The scourge of fake news and photoshop is upon us. A morphed image started a riot and now more morphed images are being used to fuel it. We saw tempers flare over a photoshopped image of Kaaba leading to Basirhat riots. Barely had the situation settled down that there is an attempt to fan tensions using a new set of fake images. How did we get here? Where do we go from here?
We are caught in a vicious cycle of fake news, manufactured outrage and increased polarisation that is now spilling out of social media into the real world in the form of violence. Let us take a look at some attempts to fan communal tensions post the Baduria riots.
Deliberate attempt to fuel tensions.
Fake claim 1:
This Facebook post by person named Bhabatosh Chatterjee is going viral. He has posted it twice. The translation of two accompanying messages read as follows:
“In Baduria, Hindu women are getting molested. Hindus, who are still supporting TMC, are you Hindu? If you are born of a Hindu father, then you will roar against these radicals. All Hindus of West Bengal must unite.”
“Aparna Sen, where are you now? Peaceful people (read Muslims) are stripping Hindu women at Baduria”
The same claim was also shared on Instagram by Vijeta Malik, who according to her Facebook profile is a State Executive member of BJP Haryana. She shared the image with a message about Hindus being under attack in West Bengal.
Reality: The image is a scene from a Bhojpuri movie titled “Aurat Khilona Nahin”, released in 2014. The image has been taken from a blog post.
— SM Hoax Slayer (@SMHoaxSlayer) July 7, 2017
The image has been deliberately picked from the Internet to fuel tensions and incite violence. Chatterjee did not delete it after people pointed it out to him that it is fake. He shared it a second time with another inflammatory message. Vijeta Malik on the other hand has quietly deleted her inflammatory post. As expected, there is no explanation or apology from her end for misleading her followers.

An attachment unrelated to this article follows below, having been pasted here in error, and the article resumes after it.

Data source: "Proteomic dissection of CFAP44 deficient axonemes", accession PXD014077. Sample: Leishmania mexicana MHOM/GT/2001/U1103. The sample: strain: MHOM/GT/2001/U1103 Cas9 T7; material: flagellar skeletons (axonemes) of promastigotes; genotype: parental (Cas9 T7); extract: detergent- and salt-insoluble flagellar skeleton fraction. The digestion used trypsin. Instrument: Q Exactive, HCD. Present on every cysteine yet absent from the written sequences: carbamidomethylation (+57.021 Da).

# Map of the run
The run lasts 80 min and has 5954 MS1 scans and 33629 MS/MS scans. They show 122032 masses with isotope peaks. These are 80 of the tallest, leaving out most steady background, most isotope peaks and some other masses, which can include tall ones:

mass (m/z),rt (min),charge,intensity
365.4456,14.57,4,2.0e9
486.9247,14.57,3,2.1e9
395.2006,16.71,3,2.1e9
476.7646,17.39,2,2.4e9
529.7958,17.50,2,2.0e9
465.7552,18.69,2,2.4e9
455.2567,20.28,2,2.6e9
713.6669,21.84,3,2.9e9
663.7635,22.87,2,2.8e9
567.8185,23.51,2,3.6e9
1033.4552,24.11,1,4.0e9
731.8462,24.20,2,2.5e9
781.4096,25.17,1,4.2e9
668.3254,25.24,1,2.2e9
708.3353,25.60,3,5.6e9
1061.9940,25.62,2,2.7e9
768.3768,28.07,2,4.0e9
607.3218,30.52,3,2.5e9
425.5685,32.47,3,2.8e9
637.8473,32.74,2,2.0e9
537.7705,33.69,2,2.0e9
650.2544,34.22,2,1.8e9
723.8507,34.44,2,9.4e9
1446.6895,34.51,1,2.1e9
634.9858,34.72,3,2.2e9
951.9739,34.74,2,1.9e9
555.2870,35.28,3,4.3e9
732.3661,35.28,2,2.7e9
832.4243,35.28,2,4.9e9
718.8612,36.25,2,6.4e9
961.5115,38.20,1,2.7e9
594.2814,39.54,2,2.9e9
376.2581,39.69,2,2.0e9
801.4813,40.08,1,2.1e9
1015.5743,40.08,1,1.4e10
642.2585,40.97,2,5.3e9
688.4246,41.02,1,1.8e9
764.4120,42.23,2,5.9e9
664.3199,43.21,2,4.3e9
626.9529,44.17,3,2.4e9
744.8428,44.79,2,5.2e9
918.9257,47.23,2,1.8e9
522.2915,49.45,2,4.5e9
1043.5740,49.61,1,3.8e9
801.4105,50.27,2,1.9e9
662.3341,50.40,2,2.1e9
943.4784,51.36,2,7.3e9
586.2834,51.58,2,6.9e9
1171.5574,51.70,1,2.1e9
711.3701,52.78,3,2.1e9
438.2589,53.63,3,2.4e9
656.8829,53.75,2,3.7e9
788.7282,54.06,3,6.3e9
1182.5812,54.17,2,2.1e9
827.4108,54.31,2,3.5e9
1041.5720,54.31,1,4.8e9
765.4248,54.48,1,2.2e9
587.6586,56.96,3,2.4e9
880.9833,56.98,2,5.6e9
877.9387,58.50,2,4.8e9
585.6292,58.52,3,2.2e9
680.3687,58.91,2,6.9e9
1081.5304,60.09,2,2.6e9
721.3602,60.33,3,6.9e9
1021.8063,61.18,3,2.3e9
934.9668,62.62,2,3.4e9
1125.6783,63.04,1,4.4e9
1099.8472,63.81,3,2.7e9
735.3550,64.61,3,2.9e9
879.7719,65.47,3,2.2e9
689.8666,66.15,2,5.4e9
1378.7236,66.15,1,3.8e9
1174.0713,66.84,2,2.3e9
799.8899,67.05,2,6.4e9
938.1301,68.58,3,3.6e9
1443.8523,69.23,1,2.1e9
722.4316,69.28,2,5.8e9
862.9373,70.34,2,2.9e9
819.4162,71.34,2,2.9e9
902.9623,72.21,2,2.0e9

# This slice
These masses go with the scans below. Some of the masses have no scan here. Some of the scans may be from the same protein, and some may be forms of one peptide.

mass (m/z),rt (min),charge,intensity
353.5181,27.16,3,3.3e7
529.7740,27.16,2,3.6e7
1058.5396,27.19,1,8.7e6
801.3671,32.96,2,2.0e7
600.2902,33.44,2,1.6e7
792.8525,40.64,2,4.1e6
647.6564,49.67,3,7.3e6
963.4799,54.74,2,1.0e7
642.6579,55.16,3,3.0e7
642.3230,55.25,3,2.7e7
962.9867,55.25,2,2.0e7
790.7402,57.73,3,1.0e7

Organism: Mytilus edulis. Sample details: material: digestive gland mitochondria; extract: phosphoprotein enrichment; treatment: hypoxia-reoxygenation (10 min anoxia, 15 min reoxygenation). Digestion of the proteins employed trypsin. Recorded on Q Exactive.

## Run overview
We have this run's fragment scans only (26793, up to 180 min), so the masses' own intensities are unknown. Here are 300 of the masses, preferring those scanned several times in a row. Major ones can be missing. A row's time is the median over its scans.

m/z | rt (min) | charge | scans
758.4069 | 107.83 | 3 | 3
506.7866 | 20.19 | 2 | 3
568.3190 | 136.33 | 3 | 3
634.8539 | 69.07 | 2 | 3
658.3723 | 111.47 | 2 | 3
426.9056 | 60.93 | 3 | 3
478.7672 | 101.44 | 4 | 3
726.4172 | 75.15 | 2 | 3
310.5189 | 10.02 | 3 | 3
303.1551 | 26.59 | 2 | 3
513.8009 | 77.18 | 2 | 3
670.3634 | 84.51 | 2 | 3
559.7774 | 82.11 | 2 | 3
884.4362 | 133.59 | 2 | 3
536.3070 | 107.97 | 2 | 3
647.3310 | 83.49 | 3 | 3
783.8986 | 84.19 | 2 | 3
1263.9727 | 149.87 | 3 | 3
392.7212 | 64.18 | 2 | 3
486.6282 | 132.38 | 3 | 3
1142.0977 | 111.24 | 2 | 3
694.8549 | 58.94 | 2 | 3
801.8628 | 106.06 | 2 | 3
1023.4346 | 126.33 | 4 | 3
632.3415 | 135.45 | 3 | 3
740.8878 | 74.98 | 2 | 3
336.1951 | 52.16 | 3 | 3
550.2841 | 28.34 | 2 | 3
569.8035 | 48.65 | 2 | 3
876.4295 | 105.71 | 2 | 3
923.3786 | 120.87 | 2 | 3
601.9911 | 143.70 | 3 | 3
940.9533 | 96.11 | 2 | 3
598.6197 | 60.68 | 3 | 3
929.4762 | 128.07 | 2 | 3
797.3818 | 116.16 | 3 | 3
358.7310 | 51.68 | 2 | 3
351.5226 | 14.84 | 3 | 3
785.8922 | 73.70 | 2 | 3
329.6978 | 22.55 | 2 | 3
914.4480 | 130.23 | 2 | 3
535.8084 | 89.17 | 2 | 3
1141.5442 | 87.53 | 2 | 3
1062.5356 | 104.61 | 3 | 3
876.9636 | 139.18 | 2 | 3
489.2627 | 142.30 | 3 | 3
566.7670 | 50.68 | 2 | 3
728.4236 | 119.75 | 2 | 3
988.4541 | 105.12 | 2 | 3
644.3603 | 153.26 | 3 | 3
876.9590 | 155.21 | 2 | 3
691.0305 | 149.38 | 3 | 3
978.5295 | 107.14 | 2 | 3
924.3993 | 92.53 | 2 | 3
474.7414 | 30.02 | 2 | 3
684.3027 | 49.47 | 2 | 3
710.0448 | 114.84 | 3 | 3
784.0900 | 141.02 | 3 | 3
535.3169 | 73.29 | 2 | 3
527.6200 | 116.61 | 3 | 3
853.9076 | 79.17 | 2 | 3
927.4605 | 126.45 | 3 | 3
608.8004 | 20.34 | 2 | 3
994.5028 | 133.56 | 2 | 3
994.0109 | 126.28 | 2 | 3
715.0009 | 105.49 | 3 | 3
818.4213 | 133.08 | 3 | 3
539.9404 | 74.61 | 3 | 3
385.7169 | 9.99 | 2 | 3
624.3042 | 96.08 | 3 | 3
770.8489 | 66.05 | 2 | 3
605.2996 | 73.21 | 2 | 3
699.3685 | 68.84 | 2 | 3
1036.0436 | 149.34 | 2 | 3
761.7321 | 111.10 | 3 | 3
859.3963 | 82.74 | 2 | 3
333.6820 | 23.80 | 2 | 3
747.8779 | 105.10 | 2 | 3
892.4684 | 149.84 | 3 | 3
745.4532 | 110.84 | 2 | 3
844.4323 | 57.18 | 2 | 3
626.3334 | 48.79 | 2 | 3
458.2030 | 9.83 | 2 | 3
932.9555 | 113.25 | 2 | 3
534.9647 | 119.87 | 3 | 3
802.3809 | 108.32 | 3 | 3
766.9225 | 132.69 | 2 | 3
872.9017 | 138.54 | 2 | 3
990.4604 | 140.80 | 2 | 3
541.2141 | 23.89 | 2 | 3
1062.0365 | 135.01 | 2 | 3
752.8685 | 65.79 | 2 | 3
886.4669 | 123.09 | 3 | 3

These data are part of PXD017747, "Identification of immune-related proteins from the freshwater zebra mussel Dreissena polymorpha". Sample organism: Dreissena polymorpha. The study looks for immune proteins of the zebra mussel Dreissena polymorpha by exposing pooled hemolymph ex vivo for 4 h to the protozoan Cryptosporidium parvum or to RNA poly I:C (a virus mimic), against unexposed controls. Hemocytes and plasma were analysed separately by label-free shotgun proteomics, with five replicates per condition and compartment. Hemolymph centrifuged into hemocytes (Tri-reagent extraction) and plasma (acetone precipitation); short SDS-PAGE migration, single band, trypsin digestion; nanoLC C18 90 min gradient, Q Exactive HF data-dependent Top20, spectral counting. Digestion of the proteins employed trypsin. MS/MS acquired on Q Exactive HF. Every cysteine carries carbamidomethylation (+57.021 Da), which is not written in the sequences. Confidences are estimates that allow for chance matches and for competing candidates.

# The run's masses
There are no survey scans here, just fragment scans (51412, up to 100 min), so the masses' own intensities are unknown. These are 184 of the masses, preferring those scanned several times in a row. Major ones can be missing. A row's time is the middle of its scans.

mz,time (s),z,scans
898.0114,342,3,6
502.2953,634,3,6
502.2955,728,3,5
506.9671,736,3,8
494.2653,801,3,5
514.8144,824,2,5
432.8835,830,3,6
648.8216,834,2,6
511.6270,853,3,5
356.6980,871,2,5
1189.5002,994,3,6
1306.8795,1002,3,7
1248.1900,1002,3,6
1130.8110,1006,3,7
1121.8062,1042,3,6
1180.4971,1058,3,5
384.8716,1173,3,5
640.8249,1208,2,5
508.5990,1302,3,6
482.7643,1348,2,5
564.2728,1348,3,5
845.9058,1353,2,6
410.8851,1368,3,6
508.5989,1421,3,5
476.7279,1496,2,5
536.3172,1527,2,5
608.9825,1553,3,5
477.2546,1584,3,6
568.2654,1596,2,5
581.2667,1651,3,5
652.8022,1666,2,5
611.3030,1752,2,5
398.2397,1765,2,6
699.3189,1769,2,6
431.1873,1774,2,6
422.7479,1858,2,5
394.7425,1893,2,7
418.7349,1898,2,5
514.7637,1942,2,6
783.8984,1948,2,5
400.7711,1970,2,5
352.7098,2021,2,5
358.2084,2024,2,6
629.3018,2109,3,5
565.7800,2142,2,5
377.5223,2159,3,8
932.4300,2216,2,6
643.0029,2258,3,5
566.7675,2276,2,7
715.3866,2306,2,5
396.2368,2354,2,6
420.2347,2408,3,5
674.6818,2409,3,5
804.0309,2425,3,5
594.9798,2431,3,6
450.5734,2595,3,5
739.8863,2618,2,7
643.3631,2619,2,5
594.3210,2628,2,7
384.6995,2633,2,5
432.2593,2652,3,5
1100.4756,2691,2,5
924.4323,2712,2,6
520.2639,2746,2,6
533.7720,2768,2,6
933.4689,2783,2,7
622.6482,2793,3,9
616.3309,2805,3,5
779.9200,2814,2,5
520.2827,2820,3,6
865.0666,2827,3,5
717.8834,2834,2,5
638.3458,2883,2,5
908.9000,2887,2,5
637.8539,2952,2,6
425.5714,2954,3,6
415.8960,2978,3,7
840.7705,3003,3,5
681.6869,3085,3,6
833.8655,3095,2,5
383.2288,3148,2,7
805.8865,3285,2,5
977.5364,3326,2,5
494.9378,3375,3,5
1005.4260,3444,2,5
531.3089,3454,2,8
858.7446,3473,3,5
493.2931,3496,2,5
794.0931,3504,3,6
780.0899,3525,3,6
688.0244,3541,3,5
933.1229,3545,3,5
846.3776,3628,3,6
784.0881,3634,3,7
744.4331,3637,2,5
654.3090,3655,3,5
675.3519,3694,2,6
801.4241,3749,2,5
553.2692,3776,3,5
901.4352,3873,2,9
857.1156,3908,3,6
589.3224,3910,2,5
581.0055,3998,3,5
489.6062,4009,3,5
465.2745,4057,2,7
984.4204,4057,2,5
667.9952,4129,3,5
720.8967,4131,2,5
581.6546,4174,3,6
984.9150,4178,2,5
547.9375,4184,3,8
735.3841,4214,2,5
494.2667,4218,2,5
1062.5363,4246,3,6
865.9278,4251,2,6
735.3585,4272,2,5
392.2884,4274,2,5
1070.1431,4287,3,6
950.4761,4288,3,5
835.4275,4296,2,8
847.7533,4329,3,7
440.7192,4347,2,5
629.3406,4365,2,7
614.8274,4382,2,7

Fake claim 2:
Twitter user Gita S. Kapoor, one of the select few followed on Twitter by Prime Minister Modi has shared an image saying, “Souvik’s parents. Attacked with no fault of their’s. But they do not fall under the #NotInMyName narrative. #HinduLivesMatter”.
Reality: This same image was circulated during 2016 Dhulagarh riots as well as that of a Hindu family being attacked. The image is originally from Bangladesh where a Hindu family was attacked. Read about it in this 2016 Lallantop article.
Kapoor’s profile mentions that she is a VP of a BJP Mahila Morcha and a psychological counsellor by profession. Perhaps in a case of confirmation bias, she too has fallen for an image that she must have received on WhatsApp or seen on one of the many sites that routinely peddle fake news.
Fake claim 3:
A Twitter user, @Sunil_Kashmir, who describes himself as a “Modi Bhakt” who wears his religion on his sleeve, shared this image of a man called Karthik Gosh, lunched (sic) by Muslims in Basirhat. The image is in form of a poster created for ease of sharing on social media.
Reality: This is an unrelated image of a person by the name of Kartik Chandra Methia, shared by Hindu Samhati and our Hindutva websites in 2014. The blogpost reports his murder and subsequent protests in Falta, South 24 Parganas. An article in the Times of India, reported that murder was solved in 2014 with the arrest of five people.